As the third and final installment of the JOY OF SPOOKING trilogy opens, Joy Wells is haunted by an inexplicable recurring nightmare. "Even if her fears about graduating were the cause, it still didn't explain the dream itself. What could plummeting into the sea possibly have to do with heading off to junior high?" Could junior high be any more terrifying than Joy's experiences in the delightfully creepy town of Spooking, which she is sure inspired famed classic horror author E. A. Peugeot? It seems likely that Joy's dream has a more disturbing source, and one closer to home. SINISTER SCENES unfolds against the backdrop of an adaptation of an E. A. Peugeot story being filmed right in Spooking. It's a toss-up whether the disappearance of its young star or the upcoming school dance holds more horror: "'What do you mean I have to go?' Joy demanded. 'Why?'
'Because if you don't, you'll regret it for the rest of your life,' Mrs. Wells warned gravely.
Joy looked at her mother, wearing a pensive expression. Since Joy was already hoping for an unnaturally long life, she had to weigh the possibility seriously, she decided. So she began picturing herself as a housebound old woman, bitterly wishing she had shaken her booty in a hot gymnasium with people she considered mostly bullies and bozos.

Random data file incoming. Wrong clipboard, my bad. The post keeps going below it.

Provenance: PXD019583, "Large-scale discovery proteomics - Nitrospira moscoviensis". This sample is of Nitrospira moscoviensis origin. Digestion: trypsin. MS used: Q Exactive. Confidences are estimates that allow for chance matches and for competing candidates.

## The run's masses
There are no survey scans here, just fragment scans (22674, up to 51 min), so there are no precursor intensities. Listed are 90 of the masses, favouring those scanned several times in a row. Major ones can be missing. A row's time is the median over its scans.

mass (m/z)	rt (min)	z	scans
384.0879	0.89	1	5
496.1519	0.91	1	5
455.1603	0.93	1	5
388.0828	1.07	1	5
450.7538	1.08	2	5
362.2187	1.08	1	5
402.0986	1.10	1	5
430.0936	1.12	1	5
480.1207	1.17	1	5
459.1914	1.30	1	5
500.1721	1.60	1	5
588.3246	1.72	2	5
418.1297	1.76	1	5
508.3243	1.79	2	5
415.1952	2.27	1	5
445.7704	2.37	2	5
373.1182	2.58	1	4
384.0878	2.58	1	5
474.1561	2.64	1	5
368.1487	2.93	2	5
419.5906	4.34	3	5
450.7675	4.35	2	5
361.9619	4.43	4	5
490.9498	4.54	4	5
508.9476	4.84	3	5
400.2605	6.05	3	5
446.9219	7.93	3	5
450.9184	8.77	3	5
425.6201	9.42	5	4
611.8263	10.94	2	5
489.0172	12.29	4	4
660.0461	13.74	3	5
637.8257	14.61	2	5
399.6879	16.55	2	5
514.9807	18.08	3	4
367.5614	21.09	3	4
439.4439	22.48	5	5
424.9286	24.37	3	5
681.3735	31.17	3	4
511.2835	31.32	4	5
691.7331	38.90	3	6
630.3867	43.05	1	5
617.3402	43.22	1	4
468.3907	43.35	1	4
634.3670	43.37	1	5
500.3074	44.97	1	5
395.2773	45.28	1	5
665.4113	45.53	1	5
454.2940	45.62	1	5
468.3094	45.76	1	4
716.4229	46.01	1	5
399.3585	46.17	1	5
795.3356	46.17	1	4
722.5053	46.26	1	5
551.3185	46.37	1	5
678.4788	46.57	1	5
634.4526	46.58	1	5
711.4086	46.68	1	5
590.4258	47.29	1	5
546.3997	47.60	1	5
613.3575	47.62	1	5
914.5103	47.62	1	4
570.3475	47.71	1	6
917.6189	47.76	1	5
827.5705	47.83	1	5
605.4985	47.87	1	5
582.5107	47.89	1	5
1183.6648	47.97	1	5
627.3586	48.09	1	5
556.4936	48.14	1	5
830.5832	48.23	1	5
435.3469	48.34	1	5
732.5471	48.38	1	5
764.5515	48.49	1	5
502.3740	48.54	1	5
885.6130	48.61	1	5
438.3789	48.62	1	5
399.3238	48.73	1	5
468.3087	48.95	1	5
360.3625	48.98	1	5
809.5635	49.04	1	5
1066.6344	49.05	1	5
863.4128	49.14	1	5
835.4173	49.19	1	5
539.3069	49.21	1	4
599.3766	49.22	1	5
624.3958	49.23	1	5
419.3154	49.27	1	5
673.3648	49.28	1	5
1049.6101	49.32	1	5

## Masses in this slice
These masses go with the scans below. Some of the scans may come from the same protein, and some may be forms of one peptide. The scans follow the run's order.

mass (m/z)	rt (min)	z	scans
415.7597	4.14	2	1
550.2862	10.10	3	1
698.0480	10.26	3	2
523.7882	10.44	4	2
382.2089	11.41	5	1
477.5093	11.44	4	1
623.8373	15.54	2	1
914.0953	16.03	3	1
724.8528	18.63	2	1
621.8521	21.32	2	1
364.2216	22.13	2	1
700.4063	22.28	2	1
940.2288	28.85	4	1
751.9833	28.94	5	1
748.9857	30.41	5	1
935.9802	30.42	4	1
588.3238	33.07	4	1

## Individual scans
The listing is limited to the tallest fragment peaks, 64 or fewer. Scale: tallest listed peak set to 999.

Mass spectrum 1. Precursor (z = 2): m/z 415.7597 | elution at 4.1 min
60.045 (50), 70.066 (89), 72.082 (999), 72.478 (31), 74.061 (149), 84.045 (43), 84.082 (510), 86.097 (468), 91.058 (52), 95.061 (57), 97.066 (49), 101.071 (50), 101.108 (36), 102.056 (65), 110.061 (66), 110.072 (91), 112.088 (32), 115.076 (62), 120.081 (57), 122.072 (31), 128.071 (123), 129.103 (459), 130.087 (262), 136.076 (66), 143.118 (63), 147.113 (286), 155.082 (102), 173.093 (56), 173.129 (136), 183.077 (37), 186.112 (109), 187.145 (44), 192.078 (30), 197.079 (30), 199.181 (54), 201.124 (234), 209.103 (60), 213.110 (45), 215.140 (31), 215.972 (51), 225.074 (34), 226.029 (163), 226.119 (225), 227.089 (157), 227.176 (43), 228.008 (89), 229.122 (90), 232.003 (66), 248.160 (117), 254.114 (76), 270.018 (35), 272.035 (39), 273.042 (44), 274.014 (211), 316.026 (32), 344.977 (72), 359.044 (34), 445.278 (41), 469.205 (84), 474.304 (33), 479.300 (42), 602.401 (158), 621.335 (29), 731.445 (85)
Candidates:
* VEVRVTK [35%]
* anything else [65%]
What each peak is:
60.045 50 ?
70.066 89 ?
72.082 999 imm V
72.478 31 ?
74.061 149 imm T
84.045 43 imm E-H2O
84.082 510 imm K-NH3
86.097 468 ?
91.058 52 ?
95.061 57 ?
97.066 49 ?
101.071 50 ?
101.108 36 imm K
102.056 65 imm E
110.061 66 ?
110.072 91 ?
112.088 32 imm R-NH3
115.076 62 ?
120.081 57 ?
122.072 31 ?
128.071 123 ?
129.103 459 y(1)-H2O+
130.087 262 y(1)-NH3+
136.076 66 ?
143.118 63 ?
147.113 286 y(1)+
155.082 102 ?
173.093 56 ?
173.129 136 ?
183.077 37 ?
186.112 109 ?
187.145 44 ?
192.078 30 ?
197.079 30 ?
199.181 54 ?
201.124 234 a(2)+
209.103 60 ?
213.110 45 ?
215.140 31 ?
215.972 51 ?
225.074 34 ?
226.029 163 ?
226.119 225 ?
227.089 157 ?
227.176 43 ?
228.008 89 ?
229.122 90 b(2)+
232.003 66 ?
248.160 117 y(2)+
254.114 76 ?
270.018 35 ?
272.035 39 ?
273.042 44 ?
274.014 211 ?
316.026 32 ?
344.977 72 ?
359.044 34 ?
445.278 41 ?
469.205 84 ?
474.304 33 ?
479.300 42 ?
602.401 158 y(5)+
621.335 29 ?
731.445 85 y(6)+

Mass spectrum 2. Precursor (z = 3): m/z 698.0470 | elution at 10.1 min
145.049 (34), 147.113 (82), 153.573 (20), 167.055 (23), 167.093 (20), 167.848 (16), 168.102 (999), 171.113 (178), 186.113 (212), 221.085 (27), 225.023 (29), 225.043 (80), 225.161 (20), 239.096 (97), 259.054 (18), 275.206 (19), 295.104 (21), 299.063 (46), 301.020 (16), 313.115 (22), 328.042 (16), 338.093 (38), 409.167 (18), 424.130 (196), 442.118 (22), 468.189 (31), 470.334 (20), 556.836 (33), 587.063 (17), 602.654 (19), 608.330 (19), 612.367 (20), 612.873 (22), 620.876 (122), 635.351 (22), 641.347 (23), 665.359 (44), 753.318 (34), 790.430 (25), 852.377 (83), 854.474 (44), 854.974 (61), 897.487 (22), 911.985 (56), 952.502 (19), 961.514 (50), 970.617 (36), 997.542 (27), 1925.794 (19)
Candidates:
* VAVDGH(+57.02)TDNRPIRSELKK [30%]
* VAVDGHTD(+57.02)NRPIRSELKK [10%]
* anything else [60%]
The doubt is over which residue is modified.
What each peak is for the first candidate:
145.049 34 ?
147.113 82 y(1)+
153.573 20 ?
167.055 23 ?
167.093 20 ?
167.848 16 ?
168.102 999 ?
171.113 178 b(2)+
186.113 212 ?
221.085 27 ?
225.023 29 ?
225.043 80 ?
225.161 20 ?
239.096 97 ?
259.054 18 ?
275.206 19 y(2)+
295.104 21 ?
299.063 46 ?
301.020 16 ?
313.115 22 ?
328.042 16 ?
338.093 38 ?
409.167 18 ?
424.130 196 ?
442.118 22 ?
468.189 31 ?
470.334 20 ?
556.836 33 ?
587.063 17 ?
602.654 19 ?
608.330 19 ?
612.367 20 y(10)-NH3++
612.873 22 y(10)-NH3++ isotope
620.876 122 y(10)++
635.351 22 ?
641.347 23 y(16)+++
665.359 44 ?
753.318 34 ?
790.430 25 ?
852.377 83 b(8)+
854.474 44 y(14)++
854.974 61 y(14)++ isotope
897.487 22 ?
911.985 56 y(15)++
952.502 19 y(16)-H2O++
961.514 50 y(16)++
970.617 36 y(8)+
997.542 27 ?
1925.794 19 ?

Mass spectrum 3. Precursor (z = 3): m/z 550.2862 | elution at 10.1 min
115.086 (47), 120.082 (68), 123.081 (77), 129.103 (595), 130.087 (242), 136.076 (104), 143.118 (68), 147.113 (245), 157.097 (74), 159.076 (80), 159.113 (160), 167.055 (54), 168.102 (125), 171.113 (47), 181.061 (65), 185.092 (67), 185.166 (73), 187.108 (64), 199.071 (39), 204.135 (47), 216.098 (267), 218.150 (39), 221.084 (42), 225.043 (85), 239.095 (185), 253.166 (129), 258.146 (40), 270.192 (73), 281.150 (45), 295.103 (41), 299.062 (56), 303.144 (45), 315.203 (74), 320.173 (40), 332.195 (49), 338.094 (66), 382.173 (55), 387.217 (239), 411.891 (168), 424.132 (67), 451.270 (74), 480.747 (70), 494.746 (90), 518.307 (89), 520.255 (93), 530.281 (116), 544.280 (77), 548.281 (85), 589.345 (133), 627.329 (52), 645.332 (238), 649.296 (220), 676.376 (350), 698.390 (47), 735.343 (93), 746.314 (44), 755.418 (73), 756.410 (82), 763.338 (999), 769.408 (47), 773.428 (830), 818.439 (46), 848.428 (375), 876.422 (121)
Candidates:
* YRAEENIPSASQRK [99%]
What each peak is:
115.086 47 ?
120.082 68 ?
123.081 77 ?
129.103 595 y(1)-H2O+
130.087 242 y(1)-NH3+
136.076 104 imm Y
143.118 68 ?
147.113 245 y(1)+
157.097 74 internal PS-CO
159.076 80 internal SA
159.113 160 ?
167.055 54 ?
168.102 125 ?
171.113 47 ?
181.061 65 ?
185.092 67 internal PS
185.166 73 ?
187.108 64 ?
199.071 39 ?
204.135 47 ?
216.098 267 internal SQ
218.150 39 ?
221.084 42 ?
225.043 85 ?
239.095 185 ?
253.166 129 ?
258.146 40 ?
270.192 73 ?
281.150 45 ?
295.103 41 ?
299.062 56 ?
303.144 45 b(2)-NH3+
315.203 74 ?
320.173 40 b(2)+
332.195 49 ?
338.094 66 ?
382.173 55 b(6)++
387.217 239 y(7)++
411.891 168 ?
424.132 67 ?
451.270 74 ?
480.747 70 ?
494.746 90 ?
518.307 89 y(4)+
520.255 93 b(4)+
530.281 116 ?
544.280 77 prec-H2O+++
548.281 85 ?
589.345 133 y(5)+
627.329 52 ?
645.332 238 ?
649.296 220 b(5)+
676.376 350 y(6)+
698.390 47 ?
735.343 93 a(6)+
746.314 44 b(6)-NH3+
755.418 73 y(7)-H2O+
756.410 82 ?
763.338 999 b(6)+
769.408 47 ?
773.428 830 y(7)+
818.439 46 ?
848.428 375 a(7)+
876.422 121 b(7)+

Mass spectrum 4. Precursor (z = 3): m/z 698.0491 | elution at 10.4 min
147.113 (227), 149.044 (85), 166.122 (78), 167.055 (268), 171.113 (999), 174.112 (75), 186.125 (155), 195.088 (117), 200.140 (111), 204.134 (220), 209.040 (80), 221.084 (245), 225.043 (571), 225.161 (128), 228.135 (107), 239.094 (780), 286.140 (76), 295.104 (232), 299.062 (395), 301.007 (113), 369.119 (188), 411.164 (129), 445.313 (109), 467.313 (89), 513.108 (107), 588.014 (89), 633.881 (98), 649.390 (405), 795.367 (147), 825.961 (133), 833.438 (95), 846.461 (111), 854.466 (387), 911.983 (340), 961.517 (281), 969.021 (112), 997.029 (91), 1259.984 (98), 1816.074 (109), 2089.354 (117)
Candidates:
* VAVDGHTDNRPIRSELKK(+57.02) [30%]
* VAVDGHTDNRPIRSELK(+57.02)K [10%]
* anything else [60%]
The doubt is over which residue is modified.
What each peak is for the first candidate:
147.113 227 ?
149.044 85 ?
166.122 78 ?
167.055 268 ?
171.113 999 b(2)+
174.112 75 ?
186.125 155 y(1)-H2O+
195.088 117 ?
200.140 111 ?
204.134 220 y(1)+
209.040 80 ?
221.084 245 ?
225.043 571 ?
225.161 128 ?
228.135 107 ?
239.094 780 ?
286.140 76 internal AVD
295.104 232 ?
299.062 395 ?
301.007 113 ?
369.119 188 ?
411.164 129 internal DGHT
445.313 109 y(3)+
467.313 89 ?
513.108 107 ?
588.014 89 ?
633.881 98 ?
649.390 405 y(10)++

It just didn't seem likely." Seriously, Bracegirdle cracks me up. Joy is possibly the last child in literature I'd expect to become obsessed with being in a movie (and I mean that as a compliment), but her abiding love of Peugeot makes her excitement in accepting the lead role seem natural. She is not initially excited about the movie, since rumor has it that the movie includes vampires AND zombies "...the two monsters even Joy couldn't stand lately, mostly because every girl at Winsome had somehow come under the impression that they made good boyfriends. Pale and pensive with six-packs, they craved not blood and brains apparently, but chocolate and kisses. Joy was outraged. What was happening to the world?" Precocious Joy is a horror fan who prefers to dress up in the clothes of her house's former occupant, adventurer Melody Huxley. As the series has progressed, she has moved from singular loathing of everything Darlington to finding its good points, even making a Darling friend, but she has remained wholly herself. She still sees ghosts and monsters everywhere (because in Spooking, they ARE everywhere), and her sometimes misguided Gothic sensibilities add to the series' dry humor, but she is undeniably becoming more complex and less of a self-imposed outcast. She relishes her movie role with enthusiasm she once reserved exclusively for the macabre. But there is plenty of the macabre to be had during filming. Rock star and mediocre actor Teddy Danger, haunted by the creepy mansion that is his home-away-from-home during filming, undergoes a radical transformation. Will Joy finally prove that Spooking was the home of E. A. Peugeot? Will she find out the fate of Melody Huxley? Will she even survive the trilogy? Good heavens, you don't think I'd tell you any of THAT, did you? Get thee to a bookstore! I highly recommend starting Joy's adventures at the beginning, with FIENDISH DEEDS followed by UNEARTHLY ASYLUM. Although a Spooking novice could follow SINISTER SCENES as a standalone, there is so much character development (especially with the series villains, who become satisfyingly nuanced) throughout the trilogy, that skipping the first two installments denies you an abundance of backstory. Source disclosure: I purchased this book.